Osteosarcoma Genetic Screening Project Achieves a Milestone
By John Dillberger, DVM
Last month we reached a couple of important milestones on the Osteosarcoma Genetic Screening Project. That's when I received the 200th Deerhound blood sample and the 20th sample from a dog with osteosarcoma. The second milestone is especially important because it gives us enough samples from affected dogs to begin the search for a genetic marker.
How significant are these milestones? What do they mean for you? Simply this: IF there is a single gene that increases a Deerhound's risk of osteosarcoma, then we could have a genetic screening test for osteosarcoma in our breed before the end of 2004. Five years of work collecting and banking DNA samples have given us the raw material we need to find out if there's a genetic basis for osteosarcoma in our breed and to produce a simple test for it.
That's really exciting news! Imagine being able to tell from a cheek swab or blood sample if a dog's genetic makeup gives him an increased risk of developing this cancer. Imagine knowing when you decide to breed a dog whether or not he's at risk for a cancer that, if it does occur, won't show up until years later. Imagine being able to test his offspring within days of birth to see whether or not they inherited the genetic factor. Imagine being able to identify the gene itself, learn how it works, and develop a way to prevent osteosarcoma from ever occurring or treat it effectively when it does.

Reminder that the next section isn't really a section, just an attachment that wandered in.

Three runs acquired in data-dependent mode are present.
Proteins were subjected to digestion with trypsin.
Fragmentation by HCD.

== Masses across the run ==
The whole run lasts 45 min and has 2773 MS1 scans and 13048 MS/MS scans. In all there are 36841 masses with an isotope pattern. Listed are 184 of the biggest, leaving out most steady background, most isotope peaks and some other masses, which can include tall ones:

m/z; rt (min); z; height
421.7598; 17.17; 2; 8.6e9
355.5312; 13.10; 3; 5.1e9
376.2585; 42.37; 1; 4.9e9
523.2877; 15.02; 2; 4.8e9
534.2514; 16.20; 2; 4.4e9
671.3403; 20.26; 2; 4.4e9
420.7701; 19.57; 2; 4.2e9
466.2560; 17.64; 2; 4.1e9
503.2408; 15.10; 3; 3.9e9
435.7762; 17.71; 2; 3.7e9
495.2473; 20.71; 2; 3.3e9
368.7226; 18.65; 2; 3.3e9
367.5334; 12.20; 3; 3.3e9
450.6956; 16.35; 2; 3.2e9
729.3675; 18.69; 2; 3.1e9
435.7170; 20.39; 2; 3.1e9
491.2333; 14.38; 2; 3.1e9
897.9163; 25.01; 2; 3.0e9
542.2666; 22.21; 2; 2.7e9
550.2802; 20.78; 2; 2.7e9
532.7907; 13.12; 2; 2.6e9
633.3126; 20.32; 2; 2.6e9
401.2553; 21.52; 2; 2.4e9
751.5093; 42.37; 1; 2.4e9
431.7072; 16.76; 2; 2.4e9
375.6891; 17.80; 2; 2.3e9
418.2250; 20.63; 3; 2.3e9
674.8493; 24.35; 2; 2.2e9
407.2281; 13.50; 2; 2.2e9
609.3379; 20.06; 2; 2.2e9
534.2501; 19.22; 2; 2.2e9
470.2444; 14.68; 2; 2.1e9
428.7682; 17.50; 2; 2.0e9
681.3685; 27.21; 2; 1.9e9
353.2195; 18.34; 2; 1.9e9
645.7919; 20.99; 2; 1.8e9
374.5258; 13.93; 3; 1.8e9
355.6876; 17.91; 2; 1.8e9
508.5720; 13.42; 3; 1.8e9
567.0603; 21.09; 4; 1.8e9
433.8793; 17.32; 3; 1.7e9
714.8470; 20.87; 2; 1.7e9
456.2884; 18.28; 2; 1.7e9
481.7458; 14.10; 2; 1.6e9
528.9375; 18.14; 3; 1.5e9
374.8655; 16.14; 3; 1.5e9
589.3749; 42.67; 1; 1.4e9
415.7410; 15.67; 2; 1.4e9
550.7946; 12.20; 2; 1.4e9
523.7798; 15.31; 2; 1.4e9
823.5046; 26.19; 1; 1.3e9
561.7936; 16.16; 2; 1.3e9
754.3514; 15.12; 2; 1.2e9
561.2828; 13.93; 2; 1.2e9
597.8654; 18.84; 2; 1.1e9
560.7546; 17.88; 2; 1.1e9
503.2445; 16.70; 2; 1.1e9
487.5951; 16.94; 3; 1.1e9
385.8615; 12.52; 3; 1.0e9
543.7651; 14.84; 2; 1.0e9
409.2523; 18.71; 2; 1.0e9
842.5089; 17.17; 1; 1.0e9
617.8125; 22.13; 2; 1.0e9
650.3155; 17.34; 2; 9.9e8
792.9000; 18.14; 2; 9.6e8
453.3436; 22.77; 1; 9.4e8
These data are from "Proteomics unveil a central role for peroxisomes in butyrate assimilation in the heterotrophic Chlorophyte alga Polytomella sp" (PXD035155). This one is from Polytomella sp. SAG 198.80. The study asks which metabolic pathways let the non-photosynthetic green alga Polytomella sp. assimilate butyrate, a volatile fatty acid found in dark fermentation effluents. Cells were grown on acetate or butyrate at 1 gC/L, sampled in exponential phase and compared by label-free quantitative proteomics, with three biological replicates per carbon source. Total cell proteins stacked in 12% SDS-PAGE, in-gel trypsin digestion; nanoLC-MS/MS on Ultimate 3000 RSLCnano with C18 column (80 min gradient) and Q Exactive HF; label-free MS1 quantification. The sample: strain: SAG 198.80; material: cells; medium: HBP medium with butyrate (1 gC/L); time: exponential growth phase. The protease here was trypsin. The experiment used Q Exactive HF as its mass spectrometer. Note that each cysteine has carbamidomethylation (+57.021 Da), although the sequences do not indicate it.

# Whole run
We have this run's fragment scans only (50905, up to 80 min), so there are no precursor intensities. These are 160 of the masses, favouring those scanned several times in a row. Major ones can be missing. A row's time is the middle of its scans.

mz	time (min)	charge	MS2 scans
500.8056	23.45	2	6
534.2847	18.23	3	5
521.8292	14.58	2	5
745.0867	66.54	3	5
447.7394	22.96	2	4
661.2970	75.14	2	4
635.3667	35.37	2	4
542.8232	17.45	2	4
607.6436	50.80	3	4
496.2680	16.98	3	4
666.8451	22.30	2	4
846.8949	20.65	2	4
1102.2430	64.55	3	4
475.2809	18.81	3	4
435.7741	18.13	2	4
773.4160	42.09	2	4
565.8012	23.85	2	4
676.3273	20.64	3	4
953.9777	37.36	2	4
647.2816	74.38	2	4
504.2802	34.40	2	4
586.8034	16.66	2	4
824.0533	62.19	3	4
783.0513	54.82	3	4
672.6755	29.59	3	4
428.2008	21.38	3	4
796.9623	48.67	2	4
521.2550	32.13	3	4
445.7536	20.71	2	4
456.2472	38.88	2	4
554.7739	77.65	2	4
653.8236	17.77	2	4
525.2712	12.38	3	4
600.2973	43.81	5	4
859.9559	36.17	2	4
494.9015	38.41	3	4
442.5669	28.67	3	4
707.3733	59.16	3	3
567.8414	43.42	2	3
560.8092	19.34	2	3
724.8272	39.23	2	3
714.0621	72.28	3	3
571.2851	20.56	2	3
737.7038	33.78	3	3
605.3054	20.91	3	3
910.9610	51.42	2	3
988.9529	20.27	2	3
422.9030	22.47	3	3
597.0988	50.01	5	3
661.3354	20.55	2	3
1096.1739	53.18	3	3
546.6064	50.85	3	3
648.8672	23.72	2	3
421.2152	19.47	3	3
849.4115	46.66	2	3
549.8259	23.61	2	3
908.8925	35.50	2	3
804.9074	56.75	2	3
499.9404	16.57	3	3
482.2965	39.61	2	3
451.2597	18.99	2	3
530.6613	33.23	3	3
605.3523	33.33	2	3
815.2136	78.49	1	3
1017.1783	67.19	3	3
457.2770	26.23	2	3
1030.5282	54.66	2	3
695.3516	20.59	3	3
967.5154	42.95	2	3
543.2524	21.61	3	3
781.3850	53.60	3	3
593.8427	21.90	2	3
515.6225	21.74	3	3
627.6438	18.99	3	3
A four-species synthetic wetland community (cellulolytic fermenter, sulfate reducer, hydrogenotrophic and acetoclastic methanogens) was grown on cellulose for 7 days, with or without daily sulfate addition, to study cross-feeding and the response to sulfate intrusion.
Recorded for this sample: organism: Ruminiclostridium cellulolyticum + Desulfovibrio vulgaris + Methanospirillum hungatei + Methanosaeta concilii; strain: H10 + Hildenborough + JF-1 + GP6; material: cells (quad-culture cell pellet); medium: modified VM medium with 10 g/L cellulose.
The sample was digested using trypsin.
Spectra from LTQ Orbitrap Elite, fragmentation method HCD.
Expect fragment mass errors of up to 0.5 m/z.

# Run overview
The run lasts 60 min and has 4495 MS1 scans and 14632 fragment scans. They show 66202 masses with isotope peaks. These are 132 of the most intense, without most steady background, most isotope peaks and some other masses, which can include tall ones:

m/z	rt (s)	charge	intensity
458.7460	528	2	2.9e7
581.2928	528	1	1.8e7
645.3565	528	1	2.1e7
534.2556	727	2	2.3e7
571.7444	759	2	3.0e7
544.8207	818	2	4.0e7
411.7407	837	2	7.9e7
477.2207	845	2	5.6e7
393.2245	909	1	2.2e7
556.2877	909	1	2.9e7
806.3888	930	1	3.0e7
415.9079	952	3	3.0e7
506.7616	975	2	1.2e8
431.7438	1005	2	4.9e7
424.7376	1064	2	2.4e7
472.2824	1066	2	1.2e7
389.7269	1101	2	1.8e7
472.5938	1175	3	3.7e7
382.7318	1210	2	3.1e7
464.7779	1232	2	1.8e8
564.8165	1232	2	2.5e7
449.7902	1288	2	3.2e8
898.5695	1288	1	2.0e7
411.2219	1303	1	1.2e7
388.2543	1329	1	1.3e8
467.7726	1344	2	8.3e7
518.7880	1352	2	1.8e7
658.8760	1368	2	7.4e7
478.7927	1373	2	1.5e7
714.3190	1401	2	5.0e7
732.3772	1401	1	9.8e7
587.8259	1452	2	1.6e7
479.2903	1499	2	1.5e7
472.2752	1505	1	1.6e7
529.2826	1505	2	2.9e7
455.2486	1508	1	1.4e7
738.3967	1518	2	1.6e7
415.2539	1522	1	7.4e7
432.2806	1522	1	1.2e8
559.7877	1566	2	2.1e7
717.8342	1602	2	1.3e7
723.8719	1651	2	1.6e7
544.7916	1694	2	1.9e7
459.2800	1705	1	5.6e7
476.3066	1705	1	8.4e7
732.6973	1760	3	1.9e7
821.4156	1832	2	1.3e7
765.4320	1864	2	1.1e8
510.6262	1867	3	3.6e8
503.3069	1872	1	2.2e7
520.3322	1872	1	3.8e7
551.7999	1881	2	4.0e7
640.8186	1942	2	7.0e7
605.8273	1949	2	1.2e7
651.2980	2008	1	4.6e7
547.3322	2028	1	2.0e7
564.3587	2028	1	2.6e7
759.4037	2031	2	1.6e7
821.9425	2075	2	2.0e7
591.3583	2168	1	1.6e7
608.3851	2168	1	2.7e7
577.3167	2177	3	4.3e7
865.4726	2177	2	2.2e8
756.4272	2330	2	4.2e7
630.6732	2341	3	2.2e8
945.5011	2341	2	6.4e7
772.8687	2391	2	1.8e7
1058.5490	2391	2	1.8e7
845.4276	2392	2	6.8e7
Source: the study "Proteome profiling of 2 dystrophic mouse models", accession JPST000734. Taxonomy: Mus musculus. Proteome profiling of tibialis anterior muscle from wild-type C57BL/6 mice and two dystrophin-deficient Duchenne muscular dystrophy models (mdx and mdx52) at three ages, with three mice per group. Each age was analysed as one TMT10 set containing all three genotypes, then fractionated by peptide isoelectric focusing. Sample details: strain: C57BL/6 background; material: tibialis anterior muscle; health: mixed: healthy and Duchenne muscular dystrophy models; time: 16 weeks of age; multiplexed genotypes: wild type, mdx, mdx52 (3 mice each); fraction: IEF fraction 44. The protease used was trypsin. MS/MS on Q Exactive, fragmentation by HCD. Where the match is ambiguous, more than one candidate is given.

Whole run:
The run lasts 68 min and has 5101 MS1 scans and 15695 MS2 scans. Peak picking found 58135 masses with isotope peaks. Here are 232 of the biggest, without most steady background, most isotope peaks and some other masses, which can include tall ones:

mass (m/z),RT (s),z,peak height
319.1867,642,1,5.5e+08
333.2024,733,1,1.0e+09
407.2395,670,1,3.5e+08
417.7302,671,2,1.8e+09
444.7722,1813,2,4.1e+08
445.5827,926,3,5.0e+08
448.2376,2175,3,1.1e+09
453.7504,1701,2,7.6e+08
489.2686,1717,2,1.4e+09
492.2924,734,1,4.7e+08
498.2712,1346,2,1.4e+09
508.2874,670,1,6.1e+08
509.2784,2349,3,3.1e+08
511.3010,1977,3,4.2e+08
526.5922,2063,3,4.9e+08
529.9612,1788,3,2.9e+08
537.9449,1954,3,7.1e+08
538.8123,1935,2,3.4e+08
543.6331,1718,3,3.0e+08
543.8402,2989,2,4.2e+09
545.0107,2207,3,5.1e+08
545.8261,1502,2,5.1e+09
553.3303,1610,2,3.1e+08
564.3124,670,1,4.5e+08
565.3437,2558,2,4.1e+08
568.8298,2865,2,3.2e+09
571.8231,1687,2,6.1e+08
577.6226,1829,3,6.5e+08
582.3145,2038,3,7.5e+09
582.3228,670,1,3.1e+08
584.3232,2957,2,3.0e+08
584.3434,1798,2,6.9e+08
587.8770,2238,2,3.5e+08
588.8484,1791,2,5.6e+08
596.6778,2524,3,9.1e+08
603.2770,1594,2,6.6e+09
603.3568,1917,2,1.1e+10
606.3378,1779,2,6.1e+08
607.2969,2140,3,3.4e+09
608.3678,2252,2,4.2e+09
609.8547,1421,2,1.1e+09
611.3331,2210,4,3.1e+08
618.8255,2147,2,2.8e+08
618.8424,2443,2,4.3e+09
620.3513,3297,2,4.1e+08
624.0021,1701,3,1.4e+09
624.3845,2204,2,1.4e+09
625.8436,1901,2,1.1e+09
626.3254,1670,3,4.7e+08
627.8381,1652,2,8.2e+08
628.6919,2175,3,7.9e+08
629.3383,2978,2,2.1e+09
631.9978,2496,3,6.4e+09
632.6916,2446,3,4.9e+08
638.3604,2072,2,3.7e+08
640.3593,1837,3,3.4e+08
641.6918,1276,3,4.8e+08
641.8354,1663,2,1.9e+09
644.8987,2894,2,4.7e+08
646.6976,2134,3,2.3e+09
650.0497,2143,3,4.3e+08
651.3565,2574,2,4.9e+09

I cannot overemphasize the magnitude of what we've accomplished. Taken together, the DNA bank and pedigree and health information that we've assembled is a unique scientific resource with great potential for unlocking some of the secrets of osteosarcoma-and not just osteosarcoma, but other canine health problems, too. Researchers at North Carolina State University are so excited by the possibilities that they want to make our project the poster child for their new Genetics Research Institute and have recruited a graduate student in veterinary genetics solely to pursue this project. And with this kind of interest comes not only the expertise of top researchers, but money. Our work over these years is why we now can attract such attention and resources.